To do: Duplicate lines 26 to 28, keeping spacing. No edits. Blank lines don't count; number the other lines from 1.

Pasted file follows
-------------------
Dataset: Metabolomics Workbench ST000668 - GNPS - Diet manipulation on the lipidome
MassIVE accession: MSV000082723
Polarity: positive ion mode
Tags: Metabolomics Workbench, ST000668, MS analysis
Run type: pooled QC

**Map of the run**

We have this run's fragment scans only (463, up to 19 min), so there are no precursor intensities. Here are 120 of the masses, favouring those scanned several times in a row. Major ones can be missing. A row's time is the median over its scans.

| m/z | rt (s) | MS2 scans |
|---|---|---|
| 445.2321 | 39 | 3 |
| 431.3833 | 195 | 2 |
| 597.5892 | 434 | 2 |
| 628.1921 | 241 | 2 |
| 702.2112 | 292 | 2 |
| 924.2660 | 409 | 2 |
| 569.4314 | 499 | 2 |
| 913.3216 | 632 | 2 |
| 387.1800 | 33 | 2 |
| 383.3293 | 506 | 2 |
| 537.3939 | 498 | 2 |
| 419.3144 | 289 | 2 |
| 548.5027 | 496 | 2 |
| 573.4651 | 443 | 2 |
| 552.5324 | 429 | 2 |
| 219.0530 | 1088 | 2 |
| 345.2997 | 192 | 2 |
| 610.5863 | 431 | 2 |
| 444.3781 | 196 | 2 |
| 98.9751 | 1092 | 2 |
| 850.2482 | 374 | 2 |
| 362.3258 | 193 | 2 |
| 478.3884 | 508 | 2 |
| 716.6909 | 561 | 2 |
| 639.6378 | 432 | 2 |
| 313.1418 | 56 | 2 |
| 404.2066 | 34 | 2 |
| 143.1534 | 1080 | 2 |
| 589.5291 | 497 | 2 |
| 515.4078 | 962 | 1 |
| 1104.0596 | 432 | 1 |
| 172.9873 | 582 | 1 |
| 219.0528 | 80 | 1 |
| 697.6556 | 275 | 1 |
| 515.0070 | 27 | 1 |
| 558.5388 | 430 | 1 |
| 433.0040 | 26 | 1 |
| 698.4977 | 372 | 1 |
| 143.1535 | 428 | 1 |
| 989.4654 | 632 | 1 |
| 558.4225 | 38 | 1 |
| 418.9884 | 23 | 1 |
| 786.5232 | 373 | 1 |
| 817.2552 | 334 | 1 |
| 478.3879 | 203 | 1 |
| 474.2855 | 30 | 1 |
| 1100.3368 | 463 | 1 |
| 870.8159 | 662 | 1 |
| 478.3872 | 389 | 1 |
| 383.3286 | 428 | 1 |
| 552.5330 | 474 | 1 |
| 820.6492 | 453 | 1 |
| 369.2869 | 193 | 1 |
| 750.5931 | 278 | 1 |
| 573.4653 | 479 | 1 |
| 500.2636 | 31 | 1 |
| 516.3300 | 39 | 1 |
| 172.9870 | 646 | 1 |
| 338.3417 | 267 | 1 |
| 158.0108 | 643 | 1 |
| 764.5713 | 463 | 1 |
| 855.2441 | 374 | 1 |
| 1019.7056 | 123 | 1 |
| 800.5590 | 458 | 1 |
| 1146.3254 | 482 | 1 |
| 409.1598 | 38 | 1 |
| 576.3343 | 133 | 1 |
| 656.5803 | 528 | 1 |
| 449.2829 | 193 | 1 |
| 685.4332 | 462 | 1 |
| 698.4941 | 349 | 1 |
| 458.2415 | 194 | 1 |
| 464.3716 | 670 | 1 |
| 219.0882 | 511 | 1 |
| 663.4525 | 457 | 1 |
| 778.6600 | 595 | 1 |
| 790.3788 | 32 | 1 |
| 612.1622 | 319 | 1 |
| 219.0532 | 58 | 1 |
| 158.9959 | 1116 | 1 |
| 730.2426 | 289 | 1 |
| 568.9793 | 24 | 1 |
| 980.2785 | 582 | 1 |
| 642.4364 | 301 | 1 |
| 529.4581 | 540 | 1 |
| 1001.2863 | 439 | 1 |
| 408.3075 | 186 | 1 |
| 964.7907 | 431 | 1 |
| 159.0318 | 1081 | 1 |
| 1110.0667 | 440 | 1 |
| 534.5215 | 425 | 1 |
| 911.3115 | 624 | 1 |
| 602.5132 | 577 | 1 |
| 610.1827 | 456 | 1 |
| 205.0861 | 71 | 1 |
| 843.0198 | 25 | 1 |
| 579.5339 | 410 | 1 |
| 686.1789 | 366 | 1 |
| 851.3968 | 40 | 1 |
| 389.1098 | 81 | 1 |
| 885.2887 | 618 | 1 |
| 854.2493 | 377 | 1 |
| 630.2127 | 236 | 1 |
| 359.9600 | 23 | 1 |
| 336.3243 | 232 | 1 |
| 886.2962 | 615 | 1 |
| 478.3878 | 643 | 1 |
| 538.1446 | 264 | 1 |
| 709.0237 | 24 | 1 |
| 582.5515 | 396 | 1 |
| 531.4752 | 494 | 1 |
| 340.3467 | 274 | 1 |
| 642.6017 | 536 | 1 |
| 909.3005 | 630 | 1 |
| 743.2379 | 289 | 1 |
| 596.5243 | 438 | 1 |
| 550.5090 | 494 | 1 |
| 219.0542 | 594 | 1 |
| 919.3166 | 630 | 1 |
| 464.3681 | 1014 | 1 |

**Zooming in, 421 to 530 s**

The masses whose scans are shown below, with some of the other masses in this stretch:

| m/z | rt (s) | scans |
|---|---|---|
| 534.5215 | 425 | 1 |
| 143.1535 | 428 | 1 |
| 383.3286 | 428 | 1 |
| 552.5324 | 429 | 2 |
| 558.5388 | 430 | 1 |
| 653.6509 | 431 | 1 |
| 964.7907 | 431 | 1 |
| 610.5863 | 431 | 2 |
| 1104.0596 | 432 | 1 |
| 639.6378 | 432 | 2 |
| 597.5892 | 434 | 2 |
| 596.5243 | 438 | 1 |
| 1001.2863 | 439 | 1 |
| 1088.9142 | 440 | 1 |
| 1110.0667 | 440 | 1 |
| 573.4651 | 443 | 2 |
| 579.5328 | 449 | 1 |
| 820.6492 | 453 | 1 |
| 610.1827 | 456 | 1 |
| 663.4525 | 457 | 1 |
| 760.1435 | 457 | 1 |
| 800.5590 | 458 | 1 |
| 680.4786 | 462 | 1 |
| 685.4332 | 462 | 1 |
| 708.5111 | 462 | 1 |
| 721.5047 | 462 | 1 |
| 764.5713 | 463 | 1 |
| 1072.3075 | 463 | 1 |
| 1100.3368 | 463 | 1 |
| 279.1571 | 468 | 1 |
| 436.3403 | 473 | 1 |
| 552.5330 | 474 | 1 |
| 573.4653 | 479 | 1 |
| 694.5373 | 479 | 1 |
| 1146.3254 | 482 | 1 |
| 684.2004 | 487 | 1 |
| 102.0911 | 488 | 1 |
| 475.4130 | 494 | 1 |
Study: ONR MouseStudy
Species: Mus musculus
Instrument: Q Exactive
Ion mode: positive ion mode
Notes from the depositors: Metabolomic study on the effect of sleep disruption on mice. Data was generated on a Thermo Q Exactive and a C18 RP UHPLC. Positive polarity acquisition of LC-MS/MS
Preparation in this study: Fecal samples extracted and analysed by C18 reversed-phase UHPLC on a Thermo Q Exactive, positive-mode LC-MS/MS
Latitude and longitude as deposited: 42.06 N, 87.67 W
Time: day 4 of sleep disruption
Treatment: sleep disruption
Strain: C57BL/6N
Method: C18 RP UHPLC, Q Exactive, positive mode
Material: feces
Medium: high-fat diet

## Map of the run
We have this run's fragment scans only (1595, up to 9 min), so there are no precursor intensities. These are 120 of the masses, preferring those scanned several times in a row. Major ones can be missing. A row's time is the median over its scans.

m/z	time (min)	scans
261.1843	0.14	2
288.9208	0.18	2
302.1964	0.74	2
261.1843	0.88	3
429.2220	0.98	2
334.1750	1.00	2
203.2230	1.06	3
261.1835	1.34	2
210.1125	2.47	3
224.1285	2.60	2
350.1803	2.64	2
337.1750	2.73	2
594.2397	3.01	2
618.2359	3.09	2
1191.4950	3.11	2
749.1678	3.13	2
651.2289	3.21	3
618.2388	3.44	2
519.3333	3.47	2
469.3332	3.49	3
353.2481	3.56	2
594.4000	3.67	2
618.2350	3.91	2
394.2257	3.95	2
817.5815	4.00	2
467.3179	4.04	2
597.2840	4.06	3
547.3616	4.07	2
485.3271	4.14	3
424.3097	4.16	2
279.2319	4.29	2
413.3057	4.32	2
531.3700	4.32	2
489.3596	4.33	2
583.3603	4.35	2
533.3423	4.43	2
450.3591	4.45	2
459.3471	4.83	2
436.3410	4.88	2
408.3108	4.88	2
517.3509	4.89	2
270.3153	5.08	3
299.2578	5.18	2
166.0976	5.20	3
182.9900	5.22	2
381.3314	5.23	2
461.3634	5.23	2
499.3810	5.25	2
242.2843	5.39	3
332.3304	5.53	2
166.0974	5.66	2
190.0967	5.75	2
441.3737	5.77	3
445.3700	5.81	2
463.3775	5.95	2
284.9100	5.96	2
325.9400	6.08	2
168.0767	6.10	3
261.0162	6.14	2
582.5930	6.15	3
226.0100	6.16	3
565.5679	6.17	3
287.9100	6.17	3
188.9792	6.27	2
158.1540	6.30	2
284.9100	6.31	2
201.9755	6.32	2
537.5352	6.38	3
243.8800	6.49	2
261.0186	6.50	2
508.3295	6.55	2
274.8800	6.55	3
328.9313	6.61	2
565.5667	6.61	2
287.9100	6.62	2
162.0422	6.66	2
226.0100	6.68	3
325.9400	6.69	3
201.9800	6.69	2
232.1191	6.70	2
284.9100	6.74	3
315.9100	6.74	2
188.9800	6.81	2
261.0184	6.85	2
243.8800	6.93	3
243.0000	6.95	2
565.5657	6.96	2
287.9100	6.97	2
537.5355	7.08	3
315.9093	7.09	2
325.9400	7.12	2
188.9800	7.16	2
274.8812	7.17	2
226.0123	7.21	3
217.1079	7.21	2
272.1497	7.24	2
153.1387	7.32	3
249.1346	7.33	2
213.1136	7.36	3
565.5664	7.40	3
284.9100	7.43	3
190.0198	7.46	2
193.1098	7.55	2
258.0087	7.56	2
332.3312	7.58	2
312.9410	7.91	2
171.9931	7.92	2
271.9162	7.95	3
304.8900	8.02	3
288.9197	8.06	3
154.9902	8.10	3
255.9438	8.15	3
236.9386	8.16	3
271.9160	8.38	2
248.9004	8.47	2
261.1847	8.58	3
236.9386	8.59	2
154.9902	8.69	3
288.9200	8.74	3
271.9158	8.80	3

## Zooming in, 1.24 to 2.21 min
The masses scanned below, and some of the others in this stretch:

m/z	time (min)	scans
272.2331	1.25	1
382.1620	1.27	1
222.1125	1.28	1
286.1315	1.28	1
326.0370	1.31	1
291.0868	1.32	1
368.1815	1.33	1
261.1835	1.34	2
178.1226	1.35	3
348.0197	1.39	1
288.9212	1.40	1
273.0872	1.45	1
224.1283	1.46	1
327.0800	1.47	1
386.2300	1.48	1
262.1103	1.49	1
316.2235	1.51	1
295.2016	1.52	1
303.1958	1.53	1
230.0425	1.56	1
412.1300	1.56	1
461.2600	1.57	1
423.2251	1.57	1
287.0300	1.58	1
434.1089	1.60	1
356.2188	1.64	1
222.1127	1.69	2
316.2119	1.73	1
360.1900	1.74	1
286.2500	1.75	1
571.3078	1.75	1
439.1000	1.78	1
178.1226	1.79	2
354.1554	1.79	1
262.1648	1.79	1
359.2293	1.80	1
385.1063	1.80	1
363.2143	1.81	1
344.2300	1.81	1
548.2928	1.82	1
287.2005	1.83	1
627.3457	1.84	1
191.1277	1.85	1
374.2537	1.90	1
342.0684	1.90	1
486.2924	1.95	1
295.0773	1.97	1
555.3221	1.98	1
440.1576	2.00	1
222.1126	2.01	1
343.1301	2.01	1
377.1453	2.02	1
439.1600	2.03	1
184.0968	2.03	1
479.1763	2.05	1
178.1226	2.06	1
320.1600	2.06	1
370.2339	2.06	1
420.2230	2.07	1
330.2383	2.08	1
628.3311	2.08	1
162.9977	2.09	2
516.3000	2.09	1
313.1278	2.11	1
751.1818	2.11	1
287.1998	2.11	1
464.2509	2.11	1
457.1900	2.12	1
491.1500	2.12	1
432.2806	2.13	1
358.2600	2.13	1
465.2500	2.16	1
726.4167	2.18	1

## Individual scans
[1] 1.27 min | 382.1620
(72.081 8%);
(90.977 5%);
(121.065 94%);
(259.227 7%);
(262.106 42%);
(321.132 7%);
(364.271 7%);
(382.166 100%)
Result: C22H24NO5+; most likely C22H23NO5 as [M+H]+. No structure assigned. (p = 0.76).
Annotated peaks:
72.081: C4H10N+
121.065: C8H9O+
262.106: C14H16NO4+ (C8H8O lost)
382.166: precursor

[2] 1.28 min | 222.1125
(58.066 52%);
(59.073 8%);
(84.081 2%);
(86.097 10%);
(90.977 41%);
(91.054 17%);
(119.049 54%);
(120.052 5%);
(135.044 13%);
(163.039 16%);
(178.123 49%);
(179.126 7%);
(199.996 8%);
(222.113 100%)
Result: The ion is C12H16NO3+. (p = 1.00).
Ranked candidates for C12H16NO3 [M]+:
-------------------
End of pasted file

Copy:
| 345.2997 | 192 | 2 |
| 610.5863 | 431 | 2 |
| 444.3781 | 196 | 2 |